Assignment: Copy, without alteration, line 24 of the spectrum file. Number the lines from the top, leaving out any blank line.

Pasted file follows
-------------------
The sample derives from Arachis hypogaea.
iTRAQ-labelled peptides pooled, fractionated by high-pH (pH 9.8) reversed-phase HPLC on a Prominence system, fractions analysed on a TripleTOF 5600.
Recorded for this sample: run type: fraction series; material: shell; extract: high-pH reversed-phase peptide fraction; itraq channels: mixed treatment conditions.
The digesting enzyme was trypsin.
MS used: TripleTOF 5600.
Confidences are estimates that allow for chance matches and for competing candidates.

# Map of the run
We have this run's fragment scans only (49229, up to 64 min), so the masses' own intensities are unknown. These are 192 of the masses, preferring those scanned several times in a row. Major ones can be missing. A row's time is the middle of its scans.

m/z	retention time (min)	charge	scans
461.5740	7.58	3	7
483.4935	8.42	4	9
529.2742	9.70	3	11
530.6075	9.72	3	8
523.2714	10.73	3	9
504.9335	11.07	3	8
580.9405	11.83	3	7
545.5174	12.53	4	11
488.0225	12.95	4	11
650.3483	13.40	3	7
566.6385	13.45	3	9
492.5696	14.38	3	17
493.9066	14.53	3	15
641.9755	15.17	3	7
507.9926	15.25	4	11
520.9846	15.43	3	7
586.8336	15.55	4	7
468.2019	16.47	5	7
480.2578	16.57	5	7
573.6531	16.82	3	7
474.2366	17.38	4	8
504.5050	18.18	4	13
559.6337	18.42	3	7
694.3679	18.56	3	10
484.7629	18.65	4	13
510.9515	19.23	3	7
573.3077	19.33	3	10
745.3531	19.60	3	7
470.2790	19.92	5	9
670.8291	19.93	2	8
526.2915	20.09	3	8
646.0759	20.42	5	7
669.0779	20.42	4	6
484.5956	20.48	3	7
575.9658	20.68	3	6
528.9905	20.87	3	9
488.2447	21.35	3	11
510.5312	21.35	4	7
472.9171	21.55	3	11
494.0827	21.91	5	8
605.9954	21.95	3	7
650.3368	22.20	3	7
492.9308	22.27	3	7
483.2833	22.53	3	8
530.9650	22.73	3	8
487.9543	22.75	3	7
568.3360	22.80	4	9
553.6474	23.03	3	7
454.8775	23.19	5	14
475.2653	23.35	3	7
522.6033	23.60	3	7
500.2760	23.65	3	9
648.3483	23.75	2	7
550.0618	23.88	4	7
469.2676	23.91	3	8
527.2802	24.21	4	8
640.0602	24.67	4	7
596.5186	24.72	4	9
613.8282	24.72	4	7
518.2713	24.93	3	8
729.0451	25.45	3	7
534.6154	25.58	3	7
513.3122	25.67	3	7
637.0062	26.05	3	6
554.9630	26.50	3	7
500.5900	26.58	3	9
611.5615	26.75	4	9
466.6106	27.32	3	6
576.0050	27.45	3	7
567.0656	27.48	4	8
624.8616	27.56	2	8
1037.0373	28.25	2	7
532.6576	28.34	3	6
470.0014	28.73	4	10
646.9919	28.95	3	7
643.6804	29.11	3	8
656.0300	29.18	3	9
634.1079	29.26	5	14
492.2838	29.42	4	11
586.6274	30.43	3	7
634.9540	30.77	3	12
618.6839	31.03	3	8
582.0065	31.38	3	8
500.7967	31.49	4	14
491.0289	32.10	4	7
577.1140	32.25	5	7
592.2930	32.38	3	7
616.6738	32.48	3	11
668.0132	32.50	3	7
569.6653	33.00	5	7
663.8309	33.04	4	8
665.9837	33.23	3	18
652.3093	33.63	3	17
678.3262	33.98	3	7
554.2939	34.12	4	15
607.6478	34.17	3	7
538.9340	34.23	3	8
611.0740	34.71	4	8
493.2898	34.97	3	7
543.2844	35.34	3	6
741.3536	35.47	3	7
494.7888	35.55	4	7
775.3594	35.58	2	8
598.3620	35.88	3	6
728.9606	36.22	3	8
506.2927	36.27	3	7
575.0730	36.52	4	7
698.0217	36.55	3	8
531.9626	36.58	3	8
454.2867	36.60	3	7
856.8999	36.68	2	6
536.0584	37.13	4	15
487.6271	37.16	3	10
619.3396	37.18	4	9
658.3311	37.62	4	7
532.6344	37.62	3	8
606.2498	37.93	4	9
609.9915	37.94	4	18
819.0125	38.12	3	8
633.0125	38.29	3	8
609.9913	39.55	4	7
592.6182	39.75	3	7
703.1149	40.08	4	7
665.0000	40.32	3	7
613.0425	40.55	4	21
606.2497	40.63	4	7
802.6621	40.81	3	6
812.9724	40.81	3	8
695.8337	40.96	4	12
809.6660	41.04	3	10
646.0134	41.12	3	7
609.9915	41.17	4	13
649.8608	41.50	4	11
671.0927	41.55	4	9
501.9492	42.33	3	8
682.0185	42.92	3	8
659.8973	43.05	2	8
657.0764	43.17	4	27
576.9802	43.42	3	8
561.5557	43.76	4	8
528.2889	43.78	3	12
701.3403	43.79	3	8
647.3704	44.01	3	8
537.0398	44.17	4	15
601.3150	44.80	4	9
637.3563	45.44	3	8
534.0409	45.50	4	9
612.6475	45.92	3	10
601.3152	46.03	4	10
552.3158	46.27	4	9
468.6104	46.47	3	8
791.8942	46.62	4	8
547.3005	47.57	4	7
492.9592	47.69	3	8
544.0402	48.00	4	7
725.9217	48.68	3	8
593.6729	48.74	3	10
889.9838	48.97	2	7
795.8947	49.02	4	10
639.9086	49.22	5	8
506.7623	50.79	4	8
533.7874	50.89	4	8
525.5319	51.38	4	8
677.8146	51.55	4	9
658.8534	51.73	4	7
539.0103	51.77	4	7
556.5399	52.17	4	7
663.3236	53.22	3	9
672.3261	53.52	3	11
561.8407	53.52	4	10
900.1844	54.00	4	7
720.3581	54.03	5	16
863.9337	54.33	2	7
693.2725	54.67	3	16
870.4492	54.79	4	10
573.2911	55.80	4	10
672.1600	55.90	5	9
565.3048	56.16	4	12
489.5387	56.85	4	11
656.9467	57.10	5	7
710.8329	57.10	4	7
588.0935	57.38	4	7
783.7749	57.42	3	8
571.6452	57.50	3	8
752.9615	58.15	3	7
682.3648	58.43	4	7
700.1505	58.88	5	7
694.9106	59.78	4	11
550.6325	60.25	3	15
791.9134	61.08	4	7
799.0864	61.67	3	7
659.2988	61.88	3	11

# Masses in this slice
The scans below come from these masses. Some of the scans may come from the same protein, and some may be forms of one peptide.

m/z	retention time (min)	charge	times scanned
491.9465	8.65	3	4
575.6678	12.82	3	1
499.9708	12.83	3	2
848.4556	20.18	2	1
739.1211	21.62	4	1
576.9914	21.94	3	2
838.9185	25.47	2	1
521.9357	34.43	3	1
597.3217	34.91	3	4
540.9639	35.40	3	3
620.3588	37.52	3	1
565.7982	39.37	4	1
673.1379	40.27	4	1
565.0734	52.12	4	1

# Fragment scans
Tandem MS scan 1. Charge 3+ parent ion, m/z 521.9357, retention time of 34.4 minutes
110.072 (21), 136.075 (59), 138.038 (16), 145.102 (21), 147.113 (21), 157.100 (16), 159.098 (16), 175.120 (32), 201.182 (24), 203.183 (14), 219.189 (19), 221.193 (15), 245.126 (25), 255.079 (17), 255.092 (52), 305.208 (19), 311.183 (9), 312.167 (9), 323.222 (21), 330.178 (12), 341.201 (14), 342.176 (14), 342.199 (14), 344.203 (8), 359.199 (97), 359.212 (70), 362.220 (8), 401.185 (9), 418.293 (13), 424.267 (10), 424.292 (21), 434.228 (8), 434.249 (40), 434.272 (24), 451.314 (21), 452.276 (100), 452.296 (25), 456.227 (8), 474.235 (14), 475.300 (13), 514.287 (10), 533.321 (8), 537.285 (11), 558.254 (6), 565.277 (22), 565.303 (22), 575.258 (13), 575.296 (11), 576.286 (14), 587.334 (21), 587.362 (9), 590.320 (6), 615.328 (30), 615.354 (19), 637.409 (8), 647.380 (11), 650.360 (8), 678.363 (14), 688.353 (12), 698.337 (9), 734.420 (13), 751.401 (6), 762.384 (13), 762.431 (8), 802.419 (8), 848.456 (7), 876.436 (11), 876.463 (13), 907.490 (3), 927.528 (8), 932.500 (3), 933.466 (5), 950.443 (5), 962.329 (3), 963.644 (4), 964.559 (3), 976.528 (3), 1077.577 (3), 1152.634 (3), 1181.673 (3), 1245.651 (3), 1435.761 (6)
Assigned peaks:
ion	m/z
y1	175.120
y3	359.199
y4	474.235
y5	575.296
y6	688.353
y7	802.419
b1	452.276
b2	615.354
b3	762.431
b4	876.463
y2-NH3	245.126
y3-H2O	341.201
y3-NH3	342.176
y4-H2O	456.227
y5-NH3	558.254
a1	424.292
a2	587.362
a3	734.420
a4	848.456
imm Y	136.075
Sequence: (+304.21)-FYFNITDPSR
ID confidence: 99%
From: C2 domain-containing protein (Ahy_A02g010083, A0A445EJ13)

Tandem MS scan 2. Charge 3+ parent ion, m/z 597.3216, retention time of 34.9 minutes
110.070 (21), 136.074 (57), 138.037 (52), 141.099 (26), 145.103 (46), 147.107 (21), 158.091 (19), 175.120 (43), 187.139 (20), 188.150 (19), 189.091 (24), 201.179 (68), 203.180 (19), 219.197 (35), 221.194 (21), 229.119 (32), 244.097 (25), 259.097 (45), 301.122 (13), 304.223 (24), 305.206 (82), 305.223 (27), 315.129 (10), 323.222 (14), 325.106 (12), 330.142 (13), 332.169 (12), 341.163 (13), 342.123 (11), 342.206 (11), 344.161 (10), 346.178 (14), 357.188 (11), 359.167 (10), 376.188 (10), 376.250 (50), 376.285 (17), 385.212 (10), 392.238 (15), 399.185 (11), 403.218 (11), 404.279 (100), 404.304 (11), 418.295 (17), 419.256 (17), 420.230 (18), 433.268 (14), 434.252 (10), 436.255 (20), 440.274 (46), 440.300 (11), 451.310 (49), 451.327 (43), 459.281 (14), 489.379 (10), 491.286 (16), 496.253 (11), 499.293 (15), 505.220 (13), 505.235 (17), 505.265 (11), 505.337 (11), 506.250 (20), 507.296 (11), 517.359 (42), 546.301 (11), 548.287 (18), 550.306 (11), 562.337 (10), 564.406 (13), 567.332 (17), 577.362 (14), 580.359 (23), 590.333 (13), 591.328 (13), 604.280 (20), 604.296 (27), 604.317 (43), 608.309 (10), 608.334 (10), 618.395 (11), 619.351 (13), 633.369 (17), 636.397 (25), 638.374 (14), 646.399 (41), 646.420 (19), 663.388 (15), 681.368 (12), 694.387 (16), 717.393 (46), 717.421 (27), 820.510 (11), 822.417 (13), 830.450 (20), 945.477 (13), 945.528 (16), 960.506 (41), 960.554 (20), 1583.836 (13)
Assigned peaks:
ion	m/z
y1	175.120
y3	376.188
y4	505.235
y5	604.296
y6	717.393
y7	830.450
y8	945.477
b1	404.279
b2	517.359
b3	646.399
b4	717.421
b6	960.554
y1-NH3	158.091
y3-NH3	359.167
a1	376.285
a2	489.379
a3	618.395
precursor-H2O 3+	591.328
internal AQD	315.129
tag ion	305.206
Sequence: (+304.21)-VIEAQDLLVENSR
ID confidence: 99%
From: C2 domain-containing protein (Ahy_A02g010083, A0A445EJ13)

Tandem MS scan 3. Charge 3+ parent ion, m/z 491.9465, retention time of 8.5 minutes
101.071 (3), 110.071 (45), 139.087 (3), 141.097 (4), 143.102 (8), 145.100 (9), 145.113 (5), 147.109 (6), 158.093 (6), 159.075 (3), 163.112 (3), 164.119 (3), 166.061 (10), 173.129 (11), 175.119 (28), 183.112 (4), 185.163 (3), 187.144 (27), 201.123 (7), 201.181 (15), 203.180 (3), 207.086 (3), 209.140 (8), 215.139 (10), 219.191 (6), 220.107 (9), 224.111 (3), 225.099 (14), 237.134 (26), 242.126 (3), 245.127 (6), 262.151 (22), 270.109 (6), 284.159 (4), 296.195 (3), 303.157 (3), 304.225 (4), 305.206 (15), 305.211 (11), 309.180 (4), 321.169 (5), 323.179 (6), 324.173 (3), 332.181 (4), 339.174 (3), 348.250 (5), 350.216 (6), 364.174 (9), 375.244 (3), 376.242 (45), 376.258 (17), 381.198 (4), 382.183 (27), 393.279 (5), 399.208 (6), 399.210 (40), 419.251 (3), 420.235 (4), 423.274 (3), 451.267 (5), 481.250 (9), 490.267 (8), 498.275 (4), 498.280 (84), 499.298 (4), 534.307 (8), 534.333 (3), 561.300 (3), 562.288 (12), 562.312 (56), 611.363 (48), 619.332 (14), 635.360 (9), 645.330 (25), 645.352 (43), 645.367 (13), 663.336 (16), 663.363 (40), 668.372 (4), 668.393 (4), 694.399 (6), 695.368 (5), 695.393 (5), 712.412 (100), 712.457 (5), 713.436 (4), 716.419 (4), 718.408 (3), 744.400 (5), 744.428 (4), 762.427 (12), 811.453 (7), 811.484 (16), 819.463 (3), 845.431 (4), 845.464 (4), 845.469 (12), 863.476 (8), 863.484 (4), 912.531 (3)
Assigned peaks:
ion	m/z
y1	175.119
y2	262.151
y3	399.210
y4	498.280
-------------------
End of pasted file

507.9926	15.25	4	11